Day 1262: The Disappearance of Adèle Bedeau

Cover for The Disappearance of Ademe BedeauThe R.I.P. challenge surprised me this year, so I thought I’d look at what I already planned to review that would fit the category. The first book was this one. The idea is to spend September and October reading books that fit into specific categories, and mine are most likely to be mystery, suspense, or thriller, but a horror book or gothic novel might creep in there.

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The Disappearance of Adèle Bedeau is an unusual character study wrapped around a semblance of a murder mystery. Although it is labeled Inspector Gorski on Goodreads, much of it is concerned with the actions and thoughts of Manfred Baumann.

Manfred is a bank manager in Saint-Louis, a small town in the Alsace region of France. He leads an isolated life of extreme regularity, spending every evening at the Restaurant de la Cloche. He has no friends and spends most of his time by himself.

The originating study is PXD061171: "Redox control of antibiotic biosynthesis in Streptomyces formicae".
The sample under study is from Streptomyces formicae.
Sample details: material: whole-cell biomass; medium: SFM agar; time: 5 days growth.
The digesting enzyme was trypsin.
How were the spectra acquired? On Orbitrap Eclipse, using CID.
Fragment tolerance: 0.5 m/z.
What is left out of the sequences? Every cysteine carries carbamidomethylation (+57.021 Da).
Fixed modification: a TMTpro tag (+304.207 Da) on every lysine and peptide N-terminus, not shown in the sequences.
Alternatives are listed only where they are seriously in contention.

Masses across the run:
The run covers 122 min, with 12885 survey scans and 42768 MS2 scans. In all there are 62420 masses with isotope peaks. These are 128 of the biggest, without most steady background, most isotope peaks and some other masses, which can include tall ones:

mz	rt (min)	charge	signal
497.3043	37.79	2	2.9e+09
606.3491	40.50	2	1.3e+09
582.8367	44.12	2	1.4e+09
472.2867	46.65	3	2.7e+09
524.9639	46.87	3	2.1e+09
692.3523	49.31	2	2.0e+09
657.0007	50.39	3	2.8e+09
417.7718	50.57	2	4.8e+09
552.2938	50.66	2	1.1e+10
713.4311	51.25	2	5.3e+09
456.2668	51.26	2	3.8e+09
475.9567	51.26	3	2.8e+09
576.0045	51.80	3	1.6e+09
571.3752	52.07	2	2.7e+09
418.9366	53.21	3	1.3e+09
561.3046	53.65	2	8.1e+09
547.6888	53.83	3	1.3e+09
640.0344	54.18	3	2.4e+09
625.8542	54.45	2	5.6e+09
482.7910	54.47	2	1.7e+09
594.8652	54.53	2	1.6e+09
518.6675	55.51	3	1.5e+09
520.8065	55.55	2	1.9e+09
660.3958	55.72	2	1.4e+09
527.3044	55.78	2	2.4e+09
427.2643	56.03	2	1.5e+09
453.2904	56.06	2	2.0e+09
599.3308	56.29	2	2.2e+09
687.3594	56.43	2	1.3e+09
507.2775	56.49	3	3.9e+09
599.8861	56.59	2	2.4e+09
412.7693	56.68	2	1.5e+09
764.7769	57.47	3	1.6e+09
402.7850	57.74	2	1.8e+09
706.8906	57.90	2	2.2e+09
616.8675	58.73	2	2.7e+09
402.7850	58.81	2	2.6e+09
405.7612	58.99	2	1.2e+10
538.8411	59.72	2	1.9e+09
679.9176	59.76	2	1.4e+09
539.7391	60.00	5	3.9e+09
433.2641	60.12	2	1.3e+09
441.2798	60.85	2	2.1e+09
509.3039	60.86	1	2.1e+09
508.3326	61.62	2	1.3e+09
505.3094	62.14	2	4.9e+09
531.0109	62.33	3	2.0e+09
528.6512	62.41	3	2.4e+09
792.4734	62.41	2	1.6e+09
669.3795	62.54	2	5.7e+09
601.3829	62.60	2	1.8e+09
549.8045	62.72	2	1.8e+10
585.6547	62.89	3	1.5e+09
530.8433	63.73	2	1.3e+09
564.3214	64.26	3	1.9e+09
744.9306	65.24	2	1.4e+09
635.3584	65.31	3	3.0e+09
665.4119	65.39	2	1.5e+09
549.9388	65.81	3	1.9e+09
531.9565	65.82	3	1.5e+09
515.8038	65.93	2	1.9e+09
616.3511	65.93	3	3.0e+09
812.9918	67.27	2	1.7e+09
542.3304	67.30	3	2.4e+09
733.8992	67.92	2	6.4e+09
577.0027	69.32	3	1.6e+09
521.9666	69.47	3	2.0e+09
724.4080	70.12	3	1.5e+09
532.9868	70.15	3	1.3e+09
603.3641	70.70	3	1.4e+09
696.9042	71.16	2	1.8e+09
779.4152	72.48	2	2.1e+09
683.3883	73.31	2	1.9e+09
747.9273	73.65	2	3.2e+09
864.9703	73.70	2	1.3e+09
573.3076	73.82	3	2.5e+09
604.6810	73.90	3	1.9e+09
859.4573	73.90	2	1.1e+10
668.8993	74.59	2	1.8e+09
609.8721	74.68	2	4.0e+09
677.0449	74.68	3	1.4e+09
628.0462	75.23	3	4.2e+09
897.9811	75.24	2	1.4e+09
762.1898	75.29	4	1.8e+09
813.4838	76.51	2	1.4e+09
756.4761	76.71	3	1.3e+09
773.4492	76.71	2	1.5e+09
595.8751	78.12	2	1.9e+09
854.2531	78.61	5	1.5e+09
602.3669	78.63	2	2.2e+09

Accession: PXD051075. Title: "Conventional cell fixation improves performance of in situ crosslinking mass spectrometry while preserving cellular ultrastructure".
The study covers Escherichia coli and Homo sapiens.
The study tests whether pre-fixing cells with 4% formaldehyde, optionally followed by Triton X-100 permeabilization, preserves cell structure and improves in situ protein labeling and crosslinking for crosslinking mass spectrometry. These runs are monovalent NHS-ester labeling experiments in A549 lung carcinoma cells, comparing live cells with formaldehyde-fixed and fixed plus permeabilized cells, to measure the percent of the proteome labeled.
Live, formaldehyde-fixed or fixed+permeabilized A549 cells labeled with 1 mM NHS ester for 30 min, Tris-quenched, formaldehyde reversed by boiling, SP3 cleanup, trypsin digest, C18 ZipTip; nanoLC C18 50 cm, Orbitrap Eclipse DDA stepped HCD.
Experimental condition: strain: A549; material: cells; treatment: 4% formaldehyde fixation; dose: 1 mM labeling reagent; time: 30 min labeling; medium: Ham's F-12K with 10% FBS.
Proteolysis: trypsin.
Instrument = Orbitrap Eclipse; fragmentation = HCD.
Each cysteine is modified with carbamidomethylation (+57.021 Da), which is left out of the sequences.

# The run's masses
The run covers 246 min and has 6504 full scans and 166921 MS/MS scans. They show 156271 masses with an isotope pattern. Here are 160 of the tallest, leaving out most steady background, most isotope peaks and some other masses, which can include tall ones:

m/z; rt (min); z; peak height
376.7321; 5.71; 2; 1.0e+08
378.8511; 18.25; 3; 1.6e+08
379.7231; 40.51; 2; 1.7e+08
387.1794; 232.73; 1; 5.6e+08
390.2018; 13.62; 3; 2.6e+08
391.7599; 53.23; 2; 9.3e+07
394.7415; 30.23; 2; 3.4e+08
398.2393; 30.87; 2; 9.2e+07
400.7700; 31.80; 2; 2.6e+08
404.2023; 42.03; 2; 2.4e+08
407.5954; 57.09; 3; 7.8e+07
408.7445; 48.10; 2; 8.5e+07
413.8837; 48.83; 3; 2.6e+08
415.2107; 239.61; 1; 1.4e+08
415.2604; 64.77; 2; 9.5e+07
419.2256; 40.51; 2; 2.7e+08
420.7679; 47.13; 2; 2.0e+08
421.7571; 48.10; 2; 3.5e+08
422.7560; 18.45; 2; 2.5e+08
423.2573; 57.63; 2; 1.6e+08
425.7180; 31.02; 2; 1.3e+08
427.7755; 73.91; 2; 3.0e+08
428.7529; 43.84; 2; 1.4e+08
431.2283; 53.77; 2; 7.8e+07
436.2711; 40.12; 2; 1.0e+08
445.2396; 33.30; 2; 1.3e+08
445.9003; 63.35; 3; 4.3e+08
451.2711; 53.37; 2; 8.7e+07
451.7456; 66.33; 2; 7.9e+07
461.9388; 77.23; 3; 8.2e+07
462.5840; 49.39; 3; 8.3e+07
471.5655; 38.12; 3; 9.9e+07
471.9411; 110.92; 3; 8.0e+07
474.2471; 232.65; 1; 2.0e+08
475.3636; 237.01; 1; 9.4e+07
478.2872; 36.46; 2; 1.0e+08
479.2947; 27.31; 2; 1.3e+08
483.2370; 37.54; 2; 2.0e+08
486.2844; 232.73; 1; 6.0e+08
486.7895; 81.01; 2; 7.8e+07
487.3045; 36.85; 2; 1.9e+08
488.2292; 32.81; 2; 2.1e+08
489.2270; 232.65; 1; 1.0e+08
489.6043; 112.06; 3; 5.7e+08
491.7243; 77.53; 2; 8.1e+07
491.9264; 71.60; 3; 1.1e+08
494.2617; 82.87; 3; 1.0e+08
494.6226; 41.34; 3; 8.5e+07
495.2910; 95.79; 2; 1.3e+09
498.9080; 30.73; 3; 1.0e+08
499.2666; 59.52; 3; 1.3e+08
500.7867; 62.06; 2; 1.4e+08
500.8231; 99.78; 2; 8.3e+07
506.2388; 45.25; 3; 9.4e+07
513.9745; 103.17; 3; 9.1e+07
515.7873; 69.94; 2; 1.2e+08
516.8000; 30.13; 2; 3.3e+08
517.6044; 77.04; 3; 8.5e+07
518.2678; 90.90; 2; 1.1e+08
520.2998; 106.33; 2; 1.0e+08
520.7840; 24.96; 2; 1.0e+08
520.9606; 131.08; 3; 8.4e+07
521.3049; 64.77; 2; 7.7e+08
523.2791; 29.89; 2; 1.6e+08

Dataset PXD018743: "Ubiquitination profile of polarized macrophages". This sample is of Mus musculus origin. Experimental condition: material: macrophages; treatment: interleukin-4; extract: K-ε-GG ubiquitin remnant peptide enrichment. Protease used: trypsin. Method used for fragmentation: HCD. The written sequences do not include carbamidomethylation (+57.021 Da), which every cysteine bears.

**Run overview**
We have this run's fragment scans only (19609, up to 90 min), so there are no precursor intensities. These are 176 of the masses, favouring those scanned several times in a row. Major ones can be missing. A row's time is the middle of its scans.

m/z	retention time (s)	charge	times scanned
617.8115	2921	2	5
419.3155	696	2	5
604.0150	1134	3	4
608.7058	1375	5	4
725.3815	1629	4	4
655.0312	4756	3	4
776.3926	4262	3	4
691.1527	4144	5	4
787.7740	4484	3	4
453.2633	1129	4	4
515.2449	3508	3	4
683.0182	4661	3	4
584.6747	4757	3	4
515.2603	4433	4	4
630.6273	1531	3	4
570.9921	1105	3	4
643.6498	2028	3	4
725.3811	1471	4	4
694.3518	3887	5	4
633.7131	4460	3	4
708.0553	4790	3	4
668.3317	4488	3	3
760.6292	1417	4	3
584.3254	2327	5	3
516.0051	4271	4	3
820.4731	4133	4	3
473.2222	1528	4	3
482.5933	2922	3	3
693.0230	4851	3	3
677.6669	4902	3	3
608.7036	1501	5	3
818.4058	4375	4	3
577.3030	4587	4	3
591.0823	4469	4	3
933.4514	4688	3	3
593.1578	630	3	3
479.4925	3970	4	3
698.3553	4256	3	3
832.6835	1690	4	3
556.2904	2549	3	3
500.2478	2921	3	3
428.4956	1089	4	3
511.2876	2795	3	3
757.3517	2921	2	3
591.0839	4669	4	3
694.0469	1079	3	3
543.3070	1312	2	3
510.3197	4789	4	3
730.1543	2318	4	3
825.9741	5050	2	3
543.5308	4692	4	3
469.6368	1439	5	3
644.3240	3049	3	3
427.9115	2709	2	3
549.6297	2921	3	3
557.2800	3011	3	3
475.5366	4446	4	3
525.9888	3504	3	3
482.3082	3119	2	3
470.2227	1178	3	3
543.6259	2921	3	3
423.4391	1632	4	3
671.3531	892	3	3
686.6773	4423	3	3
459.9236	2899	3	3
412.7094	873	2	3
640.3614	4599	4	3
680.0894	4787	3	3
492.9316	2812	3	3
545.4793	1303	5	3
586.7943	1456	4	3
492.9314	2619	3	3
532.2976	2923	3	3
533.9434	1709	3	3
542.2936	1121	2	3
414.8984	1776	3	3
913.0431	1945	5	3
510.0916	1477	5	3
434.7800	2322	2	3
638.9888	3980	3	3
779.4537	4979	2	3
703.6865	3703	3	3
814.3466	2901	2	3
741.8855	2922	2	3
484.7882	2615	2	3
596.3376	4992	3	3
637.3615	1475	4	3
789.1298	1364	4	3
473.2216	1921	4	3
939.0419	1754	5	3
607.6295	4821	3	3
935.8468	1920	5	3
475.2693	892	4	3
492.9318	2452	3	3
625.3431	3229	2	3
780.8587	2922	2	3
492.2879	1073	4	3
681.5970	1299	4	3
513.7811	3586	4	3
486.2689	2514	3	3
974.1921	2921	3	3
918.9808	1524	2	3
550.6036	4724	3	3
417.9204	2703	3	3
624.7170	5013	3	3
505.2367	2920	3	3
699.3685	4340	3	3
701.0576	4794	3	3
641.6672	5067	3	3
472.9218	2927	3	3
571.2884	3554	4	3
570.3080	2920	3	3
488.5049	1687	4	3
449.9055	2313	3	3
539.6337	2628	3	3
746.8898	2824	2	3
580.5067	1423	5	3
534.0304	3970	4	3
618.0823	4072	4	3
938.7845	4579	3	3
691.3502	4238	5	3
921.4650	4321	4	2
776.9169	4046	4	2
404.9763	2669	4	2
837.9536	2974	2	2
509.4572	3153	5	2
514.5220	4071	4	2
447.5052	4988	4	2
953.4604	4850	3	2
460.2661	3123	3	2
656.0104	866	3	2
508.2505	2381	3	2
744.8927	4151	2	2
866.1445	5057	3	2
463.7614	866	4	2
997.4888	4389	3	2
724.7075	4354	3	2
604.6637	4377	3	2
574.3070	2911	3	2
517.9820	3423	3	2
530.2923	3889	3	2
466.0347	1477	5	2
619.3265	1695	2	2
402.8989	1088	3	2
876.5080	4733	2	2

Manfred does not really date. He takes care of his needs in a weekly trip to a brothel. But he has become fascinated by surreptitiously observing the waitress at the restaurant, Adèle Bedeau, a sulky teenager with a well-developed figure. He even goes so far as to follow her when she meets her boyfriend.

Then Adèle goes missing. Inspector Gorsky can find no evidence of a crime, but he fastens on Manfred because he tells some lies. As far as the reader knows, he has not harmed Adèle, but maybe Raymond Brunet, the fictitious author of this novel, isn’t telling us everything.

Gorski begins to feel there is a connection with another crime years earlier, his first, for which a culprit was identified and convicted. Gorski was never satisfied, however, that they got the right man.

The depth of character portrayal of both Manfred and Gorski is what makes this novel stand out. It is portraying a creepy and paranoid guy in Manfred, however, and that may affect how much you enjoy the novel.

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